Last update:
2020-07-08

Land and human rights abuses in the jade industry, Myanmar

Myanmar produces around 70 percent of the world’s jadeite, an industry causing environmental impacts under dire working conditions. Repeated landslides kill many people. The industry seems to fuel the ethnic conflict in the region.


Description:

Myanmar is one of the main producers of jade in the world. It is estimated that around 70 percent of the world’s jadeite, a variety of jade, comes from Myanmar [1]. One of the main production sites is located in Hpakan, in Kachin state, an area where an ethnic conflict between the Kachin Independence Army (KIA) and the Myanmar army has been running for decades.

See more
Basic Data
Name of conflict:Land and human rights abuses in the jade industry, Myanmar
Country:Myanmar
State or province:Kachin state
Location of conflict:Hpakant township
Accuracy of locationMEDIUM (Regional level)
Source of Conflict
Type of conflict. 1st level:Mineral Ores and Building Materials Extraction
Type of conflict. 2nd level:Mineral ore exploration
Specific commodities:Jade
Project Details and Actors
Project details

Value of the industry: USD31 billion in 2014

See more
Type of populationSemi-urban
Start of the conflict:01/01/1990
Company names or state enterprises:Myanmar Gems Enterprise from Myanmar
Relevant government actors:Myanmar government, Kachin Independence Organization, United Wa State Party,
Former dictator Than Shwe and generals Maung Maung Thein and Ohn Myint
Environmental justice organizations (and other supporters) and their websites, if available:Global Witness (https://www.globalwitness.org/en/)
Conflict & Mobilization
IntensityLATENT (no visible organising at the moment)
Reaction stageLATENT (no visible resistance)
Groups mobilizing:Neighbours/citizens/communities
Forms of mobilization:Involvement of national and international NGOs
Official complaint letters and petitions
Street protest/marches
Impacts
Environmental ImpactsVisible: Waste overflow, Reduced ecological / hydrological connectivity, Mine tailing spills, Loss of landscape/aesthetic degradation, Soil erosion
Potential: Noise pollution, Soil contamination
Health ImpactsVisible: Accidents, Health problems related to alcoholism, prostitution, Occupational disease and accidents, Deaths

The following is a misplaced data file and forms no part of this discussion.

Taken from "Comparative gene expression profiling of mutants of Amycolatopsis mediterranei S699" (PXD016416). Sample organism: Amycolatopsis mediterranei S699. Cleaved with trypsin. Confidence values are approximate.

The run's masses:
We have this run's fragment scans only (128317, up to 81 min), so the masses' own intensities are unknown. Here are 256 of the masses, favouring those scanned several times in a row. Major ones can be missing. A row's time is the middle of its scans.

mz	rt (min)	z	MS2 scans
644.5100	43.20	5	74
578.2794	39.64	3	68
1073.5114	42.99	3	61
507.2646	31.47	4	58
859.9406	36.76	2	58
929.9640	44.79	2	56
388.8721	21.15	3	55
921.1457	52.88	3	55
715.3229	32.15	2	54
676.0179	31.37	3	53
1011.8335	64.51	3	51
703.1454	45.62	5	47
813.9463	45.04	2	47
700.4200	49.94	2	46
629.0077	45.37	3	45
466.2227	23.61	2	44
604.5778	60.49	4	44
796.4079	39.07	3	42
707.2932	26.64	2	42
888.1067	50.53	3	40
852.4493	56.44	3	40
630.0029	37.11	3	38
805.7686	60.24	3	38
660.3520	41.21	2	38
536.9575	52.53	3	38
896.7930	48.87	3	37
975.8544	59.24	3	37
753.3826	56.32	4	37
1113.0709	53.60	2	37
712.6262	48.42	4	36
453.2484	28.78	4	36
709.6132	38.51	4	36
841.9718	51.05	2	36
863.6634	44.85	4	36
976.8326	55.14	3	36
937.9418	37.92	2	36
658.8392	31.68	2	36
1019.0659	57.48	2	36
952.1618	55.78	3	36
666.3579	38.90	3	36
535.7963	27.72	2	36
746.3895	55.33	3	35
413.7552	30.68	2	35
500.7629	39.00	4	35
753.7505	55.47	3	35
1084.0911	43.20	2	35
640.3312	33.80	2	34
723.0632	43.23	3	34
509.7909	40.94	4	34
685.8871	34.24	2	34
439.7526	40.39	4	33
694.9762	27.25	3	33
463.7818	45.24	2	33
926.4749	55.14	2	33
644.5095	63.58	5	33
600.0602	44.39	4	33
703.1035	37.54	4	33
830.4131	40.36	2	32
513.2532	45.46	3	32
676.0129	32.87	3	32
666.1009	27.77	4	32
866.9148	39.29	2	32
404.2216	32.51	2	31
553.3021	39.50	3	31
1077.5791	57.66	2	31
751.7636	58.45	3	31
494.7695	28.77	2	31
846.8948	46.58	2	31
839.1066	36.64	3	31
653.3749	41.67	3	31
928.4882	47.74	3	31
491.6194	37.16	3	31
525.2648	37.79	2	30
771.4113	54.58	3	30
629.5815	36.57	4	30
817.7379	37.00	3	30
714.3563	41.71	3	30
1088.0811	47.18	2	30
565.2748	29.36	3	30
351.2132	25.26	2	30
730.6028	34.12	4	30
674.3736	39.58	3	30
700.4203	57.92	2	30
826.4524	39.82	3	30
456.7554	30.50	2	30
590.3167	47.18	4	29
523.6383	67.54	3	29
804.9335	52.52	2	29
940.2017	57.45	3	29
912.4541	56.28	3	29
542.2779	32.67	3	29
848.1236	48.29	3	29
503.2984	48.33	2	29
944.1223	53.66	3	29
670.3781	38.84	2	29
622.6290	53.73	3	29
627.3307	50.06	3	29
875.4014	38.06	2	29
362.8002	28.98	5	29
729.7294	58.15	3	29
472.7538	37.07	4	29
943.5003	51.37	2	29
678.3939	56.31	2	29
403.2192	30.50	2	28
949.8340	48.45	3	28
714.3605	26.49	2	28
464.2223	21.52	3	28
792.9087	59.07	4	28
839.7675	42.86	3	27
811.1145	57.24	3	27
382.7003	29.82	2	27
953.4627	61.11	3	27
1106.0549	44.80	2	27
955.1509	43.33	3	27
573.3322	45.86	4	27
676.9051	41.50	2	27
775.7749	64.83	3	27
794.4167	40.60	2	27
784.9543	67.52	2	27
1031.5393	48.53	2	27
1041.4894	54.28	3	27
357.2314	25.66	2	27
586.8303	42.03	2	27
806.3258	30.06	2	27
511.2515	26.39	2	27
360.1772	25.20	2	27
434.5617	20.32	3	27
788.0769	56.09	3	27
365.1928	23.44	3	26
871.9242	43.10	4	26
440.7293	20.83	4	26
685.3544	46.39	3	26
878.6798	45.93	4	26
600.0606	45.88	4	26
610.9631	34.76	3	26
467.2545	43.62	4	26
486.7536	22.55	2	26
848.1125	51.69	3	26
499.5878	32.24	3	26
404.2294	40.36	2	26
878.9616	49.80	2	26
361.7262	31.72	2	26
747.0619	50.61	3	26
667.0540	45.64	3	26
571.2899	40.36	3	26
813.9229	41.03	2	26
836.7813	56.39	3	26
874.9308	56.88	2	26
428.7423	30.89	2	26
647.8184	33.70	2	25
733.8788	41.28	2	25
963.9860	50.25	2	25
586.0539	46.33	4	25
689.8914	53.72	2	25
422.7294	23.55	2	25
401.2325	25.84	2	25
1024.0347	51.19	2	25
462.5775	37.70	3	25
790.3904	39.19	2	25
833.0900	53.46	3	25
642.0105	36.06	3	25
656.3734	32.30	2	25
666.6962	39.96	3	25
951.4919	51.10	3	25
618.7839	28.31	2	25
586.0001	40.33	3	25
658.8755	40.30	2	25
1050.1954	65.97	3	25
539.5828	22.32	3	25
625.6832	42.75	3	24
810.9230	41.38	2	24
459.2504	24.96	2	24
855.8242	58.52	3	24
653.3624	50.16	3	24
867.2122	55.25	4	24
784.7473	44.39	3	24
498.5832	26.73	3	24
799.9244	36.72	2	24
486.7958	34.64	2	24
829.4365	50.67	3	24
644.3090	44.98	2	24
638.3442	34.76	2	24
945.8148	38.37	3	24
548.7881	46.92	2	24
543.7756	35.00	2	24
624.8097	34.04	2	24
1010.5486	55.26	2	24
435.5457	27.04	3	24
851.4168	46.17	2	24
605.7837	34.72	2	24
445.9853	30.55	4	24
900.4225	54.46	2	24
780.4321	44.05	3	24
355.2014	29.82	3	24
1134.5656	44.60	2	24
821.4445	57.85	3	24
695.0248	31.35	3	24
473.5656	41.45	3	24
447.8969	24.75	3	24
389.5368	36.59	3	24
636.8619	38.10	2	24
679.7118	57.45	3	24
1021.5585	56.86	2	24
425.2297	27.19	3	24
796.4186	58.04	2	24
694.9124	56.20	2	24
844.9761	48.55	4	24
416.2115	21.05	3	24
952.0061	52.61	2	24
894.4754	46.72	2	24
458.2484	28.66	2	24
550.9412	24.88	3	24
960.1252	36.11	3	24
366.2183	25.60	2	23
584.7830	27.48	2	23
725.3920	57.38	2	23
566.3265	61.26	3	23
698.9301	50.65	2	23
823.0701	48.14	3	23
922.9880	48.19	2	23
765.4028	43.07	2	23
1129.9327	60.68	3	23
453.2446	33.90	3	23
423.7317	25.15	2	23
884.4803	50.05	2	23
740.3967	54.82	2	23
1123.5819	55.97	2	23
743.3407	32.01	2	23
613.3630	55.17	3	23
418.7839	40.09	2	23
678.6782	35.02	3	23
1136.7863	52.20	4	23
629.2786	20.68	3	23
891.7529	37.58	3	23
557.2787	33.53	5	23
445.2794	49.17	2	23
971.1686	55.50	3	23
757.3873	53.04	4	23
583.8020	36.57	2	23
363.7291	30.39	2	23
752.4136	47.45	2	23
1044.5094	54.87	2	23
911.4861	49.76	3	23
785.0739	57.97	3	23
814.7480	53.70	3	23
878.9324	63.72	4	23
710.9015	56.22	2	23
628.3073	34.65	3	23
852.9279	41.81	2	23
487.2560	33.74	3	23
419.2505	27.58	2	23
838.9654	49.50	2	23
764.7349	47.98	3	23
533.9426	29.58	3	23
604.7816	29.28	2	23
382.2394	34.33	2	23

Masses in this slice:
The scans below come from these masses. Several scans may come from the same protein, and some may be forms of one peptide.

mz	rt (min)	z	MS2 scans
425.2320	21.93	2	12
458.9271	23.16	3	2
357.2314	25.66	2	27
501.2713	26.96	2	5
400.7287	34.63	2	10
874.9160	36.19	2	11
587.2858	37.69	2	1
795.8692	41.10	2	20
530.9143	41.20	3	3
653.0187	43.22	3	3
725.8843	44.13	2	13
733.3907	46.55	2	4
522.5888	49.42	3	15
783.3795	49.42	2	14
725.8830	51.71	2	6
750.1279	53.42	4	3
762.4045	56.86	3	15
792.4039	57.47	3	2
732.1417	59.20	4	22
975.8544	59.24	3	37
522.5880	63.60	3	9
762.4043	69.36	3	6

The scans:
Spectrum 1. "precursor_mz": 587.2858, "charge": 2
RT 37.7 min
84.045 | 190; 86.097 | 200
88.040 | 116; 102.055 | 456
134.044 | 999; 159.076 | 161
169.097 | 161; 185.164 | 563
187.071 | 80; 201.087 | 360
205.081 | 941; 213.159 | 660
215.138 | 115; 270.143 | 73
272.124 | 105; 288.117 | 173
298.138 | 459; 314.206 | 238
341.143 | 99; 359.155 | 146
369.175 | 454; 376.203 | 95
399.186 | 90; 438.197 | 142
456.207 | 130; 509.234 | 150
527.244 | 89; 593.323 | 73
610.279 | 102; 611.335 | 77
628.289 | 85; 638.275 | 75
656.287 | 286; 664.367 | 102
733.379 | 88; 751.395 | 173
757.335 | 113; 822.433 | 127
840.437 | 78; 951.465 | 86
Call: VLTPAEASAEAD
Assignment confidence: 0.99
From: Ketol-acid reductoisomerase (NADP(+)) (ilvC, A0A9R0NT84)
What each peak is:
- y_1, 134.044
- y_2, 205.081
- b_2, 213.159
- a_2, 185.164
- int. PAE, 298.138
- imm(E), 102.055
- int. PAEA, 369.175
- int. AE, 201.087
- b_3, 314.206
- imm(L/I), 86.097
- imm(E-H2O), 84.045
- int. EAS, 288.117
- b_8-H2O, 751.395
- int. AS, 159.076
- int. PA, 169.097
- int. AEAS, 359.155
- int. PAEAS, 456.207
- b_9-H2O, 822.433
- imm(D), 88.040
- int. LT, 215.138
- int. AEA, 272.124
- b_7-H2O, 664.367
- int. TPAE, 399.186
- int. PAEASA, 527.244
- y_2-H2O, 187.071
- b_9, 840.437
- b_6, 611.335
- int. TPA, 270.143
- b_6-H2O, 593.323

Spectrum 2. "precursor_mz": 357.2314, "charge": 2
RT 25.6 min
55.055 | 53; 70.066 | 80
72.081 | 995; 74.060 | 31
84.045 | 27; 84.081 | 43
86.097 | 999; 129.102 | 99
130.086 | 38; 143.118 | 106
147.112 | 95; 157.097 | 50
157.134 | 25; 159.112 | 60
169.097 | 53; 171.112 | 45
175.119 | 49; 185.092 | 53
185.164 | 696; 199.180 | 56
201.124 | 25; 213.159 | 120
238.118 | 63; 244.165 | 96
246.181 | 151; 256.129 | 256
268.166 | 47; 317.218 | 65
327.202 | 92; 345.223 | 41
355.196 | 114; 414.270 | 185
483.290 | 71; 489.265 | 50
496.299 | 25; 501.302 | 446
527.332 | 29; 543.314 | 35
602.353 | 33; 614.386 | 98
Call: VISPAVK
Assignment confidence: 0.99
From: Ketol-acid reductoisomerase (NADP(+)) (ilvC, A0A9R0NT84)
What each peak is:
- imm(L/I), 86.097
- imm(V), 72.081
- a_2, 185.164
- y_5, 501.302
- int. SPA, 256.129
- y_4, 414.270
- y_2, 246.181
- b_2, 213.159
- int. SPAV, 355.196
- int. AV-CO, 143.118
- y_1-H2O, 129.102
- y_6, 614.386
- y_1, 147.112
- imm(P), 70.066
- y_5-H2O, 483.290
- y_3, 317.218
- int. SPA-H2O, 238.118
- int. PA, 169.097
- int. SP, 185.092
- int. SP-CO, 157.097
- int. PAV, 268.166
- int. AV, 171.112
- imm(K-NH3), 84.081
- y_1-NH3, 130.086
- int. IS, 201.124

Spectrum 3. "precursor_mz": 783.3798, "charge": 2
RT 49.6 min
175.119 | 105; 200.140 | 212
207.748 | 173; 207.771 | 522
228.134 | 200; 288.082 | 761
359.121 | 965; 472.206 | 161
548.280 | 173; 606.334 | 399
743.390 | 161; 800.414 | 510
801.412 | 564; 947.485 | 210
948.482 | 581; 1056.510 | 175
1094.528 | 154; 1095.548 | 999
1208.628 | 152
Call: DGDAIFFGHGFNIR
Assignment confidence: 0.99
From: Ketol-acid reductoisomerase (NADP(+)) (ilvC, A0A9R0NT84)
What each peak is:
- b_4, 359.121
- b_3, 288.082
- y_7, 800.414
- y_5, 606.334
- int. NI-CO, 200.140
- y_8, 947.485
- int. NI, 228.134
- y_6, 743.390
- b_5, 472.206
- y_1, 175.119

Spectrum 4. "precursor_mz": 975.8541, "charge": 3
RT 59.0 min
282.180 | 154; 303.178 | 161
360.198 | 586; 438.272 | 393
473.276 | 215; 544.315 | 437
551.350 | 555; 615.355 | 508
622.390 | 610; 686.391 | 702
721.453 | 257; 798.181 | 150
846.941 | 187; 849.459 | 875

Other Health impactsMany victims in periodic landslides
Socio-economical ImpactsVisible: Increase in Corruption/Co-optation of different actors, Increase in violence and crime, Lack of work security, labour absenteeism, firings, unemployment, Social problems (alcoholism, prostitution, etc..), Violations of human rights
Outcome
Project StatusIn operation
Conflict outcome / response:Repression
In 2016, the government announced that new gem mining licenses and the renewal of those that expire would be suspended until a new law on gemstones is passed [11]
Development of alternatives:Tighter control of the money flow to make sure that the jade industry is not linked to conflicts and improvements in the working conditions in the industry
Do you consider this an environmental justice success? Was environmental justice served?:No
Briefly explain:The industry is running business-as-usual
Sources & Materials
Juridical relevant texts related to the conflict (laws, legislations, EIAs, etc)

Draft of the Myanmar Gemstone Law (draft released in 2017, not approved yet)
[click to view]

2008 Tom Lantos Block Burmese JADE bill
[click to view]

[3] U.S. lawmakers target Myanmar military with new sanctions, Reuters, November 2, 2017
[click to view]

[9] Is Myanmar's jade business driving ethnic tensions?, Al Jazeera, Sept 19, 2017
[click to view]

[6] Battling for blood jade, TIME magazine, March 2017
[click to view]

10 Kachin Locals Protest Draft Myanmar Gemstone Law, The Irrawaddy, March 5, 2018
[click to view]

[4] Jade: Myanmar's biggest secret, Global Witness, October 2015
[click to view]

[7] Myanmar: Hell hath no fury like Hpakant, Global Post, December 2013
[click to view]

[5] 17 dead in Myanmar jade mine landslide, AFP, May 4, 2018
[click to view]

[10] Displaced by fighting, villagers take shelter in Hpakant, Democratic Voice of Burma, Sept 25, 2012
[click to view]

[2] South China Morning Post, FYI: Why is jade so important to the Chinese? April 20, 2008
[click to view]

[8] At least 113 dead, more than 100 missing in Myanmar landslide, AP, Nov 23, 2015
[click to view]

[1] Jade or JADE? Debating International Sanctions on Burma's Gem Industry, Renaud Egreteau, Asia Pacific Bulletin, N. 132, Oct 2011
[click to view]

[13] Myanmar jade mine landslide kills 160, BBC, July, 2, 2020
[click to view]

[14] Jade mining disaster should be wake-up call for Myanmar government, Global Witness July 2, 2020
[click to view]

[15] Manila Times (4 July 2020) (AP/Xihua)
[click to view]

Meta information
Contributor:Laura Villadiego, Carro de Combate, [email protected]
Last update08/07/2020
Comments
Legal notice / Aviso legal
We use cookies for statistical purposes and to improve our services. By clicking "Accept cookies" you consent to place cookies when visiting the website. For more information, and to find out how to change the configuration of cookies, please read our cookie policy. Utilizamos cookies para realizar el análisis de la navegación de los usuarios y mejorar nuestros servicios. Al pulsar "Accept cookies" consiente dichas cookies. Puede obtener más información, o bien conocer cómo cambiar la configuración, pulsando en más información.